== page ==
Childhood and adolescent suicides are a serious threat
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The University of South Florida’s College of Public Health worked with Alicia and I to develop the Uplift Program, an antidepression program which was very successful and helped a great many people. The program formed the basis for our books “Creating Optimism” and “Raising an Optimistic Child.”
The college is still in the forefront of research on community mental health issues so the study that they presented at a recent symposium caught my eye since I think it might be the most significant research presented this week.
One horrifying statistic that they found was the suicide is a leading cause of death among 10- to 14-year-olds in Florida. Studies in other states in the US as well as in Europe (reported previously in TR) have recently come to broadly similar conclusions. What are we doing to our children?
The team reviewed 5,017 victims’ cases from 2019 that showed that 69 percent of violent deaths in Florida were caused by suicide. The remainder are primarily attributed to homicide. While most suicide victims tend to be middle-aged or older-white males, the researchers are also studying the increasing number of suicides among Black males, especially younger Black males between the ages of 10 and 24.
What the researchers say: “Suicides increasing in the younger age groups is critical to study,” said the lead author. “Not enough study has been done especially among underrepresented youth, so we are using what we discovered to delve deeper into the suicide data of these individuals.”
The researchers combed through thousands of death certificates and reports provided by 16 medical examiners district offices and 24 law enforcement agencies, representing more than 40 percent of the state, and sent the data to the Centers for Disease Control and Prevention (CDC).
The team wrote narratives from the law enforcement and medical examiner reports. Codes developed from the narratives describe recent life events, known history of psychiatric diagnosis, such as depression and ADHD, known history of self-injurious behavior, engagement with law enforcement, suicide method and scene information.
“We are humanizing the victims, rather than focusing solely on statistics, which allows for more effective intervention strategies to prevent deaths,” the researchers said.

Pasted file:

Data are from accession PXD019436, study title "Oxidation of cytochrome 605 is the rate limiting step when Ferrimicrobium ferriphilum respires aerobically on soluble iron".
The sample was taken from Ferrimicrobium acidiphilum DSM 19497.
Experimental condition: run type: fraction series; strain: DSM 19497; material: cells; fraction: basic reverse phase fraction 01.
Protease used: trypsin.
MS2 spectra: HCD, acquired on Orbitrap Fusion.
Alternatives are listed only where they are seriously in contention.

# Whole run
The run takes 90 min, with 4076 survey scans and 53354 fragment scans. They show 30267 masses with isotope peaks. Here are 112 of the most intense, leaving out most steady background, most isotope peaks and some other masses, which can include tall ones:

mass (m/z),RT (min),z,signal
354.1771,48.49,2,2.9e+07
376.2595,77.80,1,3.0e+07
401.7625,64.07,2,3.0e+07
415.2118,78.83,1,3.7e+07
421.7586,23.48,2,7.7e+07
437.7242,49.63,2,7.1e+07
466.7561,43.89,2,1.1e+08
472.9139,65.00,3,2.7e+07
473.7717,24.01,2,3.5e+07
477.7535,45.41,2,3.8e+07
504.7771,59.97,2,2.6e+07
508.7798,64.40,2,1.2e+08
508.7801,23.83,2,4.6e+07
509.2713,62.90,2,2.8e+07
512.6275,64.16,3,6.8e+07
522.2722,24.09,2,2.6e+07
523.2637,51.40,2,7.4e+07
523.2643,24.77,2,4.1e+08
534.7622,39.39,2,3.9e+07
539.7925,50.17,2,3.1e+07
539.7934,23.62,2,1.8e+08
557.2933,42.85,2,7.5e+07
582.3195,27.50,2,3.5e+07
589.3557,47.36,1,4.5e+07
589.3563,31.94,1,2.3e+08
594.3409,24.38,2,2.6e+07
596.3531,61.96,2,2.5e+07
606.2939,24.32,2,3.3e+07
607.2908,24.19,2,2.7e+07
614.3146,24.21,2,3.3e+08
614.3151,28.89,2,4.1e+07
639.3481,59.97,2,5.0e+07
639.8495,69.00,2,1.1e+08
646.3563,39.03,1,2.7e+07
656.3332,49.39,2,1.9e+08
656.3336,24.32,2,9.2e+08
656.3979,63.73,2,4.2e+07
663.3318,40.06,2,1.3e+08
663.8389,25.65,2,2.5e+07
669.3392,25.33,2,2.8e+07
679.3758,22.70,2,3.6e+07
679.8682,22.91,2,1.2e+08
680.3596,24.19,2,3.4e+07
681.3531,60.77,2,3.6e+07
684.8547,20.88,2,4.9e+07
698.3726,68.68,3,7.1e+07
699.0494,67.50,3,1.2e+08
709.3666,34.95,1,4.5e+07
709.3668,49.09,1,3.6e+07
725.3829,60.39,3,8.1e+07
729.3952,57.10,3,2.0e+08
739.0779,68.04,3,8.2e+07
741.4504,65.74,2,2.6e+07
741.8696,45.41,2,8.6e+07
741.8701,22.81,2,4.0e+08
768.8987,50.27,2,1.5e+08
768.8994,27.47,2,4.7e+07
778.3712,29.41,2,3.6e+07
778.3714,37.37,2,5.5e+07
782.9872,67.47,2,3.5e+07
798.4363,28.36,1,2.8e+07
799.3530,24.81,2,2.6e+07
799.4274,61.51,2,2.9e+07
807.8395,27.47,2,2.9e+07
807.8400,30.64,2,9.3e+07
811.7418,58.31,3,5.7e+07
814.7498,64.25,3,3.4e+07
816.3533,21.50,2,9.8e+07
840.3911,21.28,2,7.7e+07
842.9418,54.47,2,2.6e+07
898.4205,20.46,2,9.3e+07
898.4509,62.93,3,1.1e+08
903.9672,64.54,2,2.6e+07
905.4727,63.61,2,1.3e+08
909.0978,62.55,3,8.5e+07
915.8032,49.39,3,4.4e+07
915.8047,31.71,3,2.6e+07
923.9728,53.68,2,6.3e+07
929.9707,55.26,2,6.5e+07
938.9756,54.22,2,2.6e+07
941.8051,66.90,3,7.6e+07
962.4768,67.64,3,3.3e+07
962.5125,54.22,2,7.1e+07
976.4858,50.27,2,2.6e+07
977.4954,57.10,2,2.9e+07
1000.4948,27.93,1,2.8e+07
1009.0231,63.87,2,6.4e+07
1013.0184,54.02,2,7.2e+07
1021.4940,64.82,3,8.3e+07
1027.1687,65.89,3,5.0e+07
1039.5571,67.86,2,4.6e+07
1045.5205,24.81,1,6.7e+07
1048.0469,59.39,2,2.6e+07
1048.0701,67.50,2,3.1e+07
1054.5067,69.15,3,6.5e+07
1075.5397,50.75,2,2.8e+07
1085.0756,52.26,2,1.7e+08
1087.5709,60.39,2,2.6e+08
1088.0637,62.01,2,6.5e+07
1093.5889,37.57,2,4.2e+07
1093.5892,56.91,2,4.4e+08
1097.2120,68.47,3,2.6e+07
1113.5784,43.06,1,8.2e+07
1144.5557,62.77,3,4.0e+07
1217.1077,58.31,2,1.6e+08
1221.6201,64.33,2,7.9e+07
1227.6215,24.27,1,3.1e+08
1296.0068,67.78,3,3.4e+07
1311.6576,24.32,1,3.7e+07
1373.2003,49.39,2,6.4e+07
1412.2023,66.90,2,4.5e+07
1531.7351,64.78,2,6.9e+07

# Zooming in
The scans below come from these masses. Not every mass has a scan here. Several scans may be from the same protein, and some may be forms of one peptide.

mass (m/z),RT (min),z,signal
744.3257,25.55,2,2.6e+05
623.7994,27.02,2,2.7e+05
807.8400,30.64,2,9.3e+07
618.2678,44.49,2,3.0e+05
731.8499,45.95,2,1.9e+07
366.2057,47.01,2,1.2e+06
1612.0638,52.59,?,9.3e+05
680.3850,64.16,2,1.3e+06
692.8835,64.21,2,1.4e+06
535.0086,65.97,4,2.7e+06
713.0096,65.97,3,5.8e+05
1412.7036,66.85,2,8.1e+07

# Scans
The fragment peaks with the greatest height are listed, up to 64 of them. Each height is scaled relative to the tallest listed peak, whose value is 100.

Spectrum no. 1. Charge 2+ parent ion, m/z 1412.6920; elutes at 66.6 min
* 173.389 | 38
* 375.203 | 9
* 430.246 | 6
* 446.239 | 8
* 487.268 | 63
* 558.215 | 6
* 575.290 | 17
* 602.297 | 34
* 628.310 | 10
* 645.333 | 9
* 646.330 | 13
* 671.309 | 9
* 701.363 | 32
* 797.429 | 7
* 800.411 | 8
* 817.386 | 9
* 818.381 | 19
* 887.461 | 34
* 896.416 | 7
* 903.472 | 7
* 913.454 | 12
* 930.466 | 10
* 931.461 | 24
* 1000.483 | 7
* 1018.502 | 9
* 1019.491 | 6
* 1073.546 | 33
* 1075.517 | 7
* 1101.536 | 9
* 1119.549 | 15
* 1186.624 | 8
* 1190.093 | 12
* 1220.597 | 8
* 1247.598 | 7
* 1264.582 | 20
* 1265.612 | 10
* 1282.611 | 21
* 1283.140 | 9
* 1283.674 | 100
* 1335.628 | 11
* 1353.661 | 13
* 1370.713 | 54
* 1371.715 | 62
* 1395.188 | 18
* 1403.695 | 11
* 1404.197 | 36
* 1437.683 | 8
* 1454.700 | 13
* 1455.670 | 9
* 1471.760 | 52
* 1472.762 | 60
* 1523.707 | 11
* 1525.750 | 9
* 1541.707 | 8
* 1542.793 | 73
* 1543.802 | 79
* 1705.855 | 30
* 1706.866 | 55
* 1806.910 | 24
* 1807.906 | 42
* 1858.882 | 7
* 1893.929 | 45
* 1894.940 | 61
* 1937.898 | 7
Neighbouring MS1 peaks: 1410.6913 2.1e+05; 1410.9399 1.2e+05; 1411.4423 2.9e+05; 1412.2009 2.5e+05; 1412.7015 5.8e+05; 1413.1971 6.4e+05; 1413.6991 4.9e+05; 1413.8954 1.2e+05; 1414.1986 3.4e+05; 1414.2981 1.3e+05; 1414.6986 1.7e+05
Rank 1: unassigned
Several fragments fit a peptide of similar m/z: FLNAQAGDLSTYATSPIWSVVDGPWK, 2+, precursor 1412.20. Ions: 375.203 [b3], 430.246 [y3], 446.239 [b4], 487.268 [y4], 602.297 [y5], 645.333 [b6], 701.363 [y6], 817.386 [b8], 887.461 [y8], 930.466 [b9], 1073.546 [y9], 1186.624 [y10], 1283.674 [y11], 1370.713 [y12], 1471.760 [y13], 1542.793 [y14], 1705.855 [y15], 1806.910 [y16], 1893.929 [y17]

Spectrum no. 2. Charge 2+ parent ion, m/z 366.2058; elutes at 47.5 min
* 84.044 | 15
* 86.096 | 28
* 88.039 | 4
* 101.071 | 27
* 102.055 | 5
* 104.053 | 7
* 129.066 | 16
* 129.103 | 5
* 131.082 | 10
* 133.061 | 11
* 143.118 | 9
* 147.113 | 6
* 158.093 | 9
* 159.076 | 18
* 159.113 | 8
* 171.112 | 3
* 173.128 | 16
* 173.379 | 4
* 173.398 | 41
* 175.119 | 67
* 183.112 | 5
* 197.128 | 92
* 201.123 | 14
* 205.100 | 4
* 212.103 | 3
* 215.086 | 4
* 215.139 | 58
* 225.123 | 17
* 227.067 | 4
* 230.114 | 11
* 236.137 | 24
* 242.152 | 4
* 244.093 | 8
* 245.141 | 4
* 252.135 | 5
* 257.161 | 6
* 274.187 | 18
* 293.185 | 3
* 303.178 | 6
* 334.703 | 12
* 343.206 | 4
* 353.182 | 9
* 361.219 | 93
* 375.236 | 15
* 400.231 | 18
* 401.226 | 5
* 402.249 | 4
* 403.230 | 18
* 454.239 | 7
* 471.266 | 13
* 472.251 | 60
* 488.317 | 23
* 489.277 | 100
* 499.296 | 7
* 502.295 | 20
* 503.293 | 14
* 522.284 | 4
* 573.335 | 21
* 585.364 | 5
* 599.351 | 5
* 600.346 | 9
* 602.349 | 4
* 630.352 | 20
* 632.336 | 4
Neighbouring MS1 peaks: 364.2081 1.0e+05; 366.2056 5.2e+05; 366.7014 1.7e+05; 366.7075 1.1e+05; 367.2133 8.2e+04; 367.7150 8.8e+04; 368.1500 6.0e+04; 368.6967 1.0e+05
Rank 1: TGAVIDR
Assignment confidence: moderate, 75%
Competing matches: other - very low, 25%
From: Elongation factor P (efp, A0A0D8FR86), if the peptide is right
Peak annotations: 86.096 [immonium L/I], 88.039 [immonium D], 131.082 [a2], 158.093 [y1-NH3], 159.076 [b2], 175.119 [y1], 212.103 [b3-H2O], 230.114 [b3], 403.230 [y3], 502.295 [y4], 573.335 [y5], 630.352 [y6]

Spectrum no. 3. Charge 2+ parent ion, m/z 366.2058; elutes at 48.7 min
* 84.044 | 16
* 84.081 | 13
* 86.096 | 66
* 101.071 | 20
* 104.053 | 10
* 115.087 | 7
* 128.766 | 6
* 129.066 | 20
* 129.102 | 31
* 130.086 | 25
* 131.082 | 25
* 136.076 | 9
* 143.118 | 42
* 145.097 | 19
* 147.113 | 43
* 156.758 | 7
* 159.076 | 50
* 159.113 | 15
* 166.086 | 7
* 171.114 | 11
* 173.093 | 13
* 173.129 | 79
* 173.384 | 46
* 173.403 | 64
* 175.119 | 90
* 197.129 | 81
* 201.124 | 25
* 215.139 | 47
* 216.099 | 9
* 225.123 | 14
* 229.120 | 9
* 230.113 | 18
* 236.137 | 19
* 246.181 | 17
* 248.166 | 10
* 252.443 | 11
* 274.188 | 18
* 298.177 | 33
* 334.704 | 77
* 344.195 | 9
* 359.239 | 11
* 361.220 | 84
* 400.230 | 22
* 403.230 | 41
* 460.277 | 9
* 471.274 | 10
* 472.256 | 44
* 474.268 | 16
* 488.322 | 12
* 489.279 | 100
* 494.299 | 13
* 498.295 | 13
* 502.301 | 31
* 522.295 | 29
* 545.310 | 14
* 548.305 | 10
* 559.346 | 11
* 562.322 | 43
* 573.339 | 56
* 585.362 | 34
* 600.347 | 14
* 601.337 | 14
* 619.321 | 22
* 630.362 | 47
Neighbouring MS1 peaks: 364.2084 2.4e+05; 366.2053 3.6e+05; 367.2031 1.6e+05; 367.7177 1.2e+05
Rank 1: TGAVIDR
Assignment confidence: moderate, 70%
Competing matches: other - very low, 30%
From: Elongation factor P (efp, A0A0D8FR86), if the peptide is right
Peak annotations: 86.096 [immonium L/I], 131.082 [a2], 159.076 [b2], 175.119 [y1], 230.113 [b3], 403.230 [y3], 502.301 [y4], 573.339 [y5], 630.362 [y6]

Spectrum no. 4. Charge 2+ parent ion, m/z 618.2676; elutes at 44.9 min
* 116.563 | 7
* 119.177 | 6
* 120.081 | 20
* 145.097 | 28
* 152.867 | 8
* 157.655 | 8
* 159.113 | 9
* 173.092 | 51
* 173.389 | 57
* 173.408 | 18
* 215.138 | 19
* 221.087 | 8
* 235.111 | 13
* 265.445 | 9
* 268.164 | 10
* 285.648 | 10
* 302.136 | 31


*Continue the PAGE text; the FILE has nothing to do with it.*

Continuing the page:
According to the National Center for Health Statistics, Florida had the third-highest number of violent deaths in 2019, behind California and Texas.
So, what? Prior research has shown that the leading underlying societal causes of youth suicide are: inequality, poverty, unequal health provision, domestic violence caused by a father’s sense of disempowerment due to job loss or income decline.
This week a new study indicated that suicide among LGBTQ adolescents, especially Black adolescents, was largely a result of increasing anti-LGBTQ policies in a number of US states and structural racism.
A recent study established a link between pollution—especially air pollution—and suicide. Again, the young were most affected. And yet another showed that the increasing lack of connection with the natural world was a factor in suicide in young people.
Added to all of this a new book shows that violence to self and others (including domestic violence) is increasing due to climate change.
However, every one of these causal agents are only symptoms of a much larger problem—we are simply living in ways that are inimical to our evolutionary design specs. Our society, our workplaces, our political systems, the way our families and communities are structured, even our belief and economic systems are simply contrary to our genetics.
This increases the stress placed upon our mental and physical systems. When the stress becomes too great, we die—either by suicide or by the collapse of our immune systems. This is true of both adults and children—and not just in Florida!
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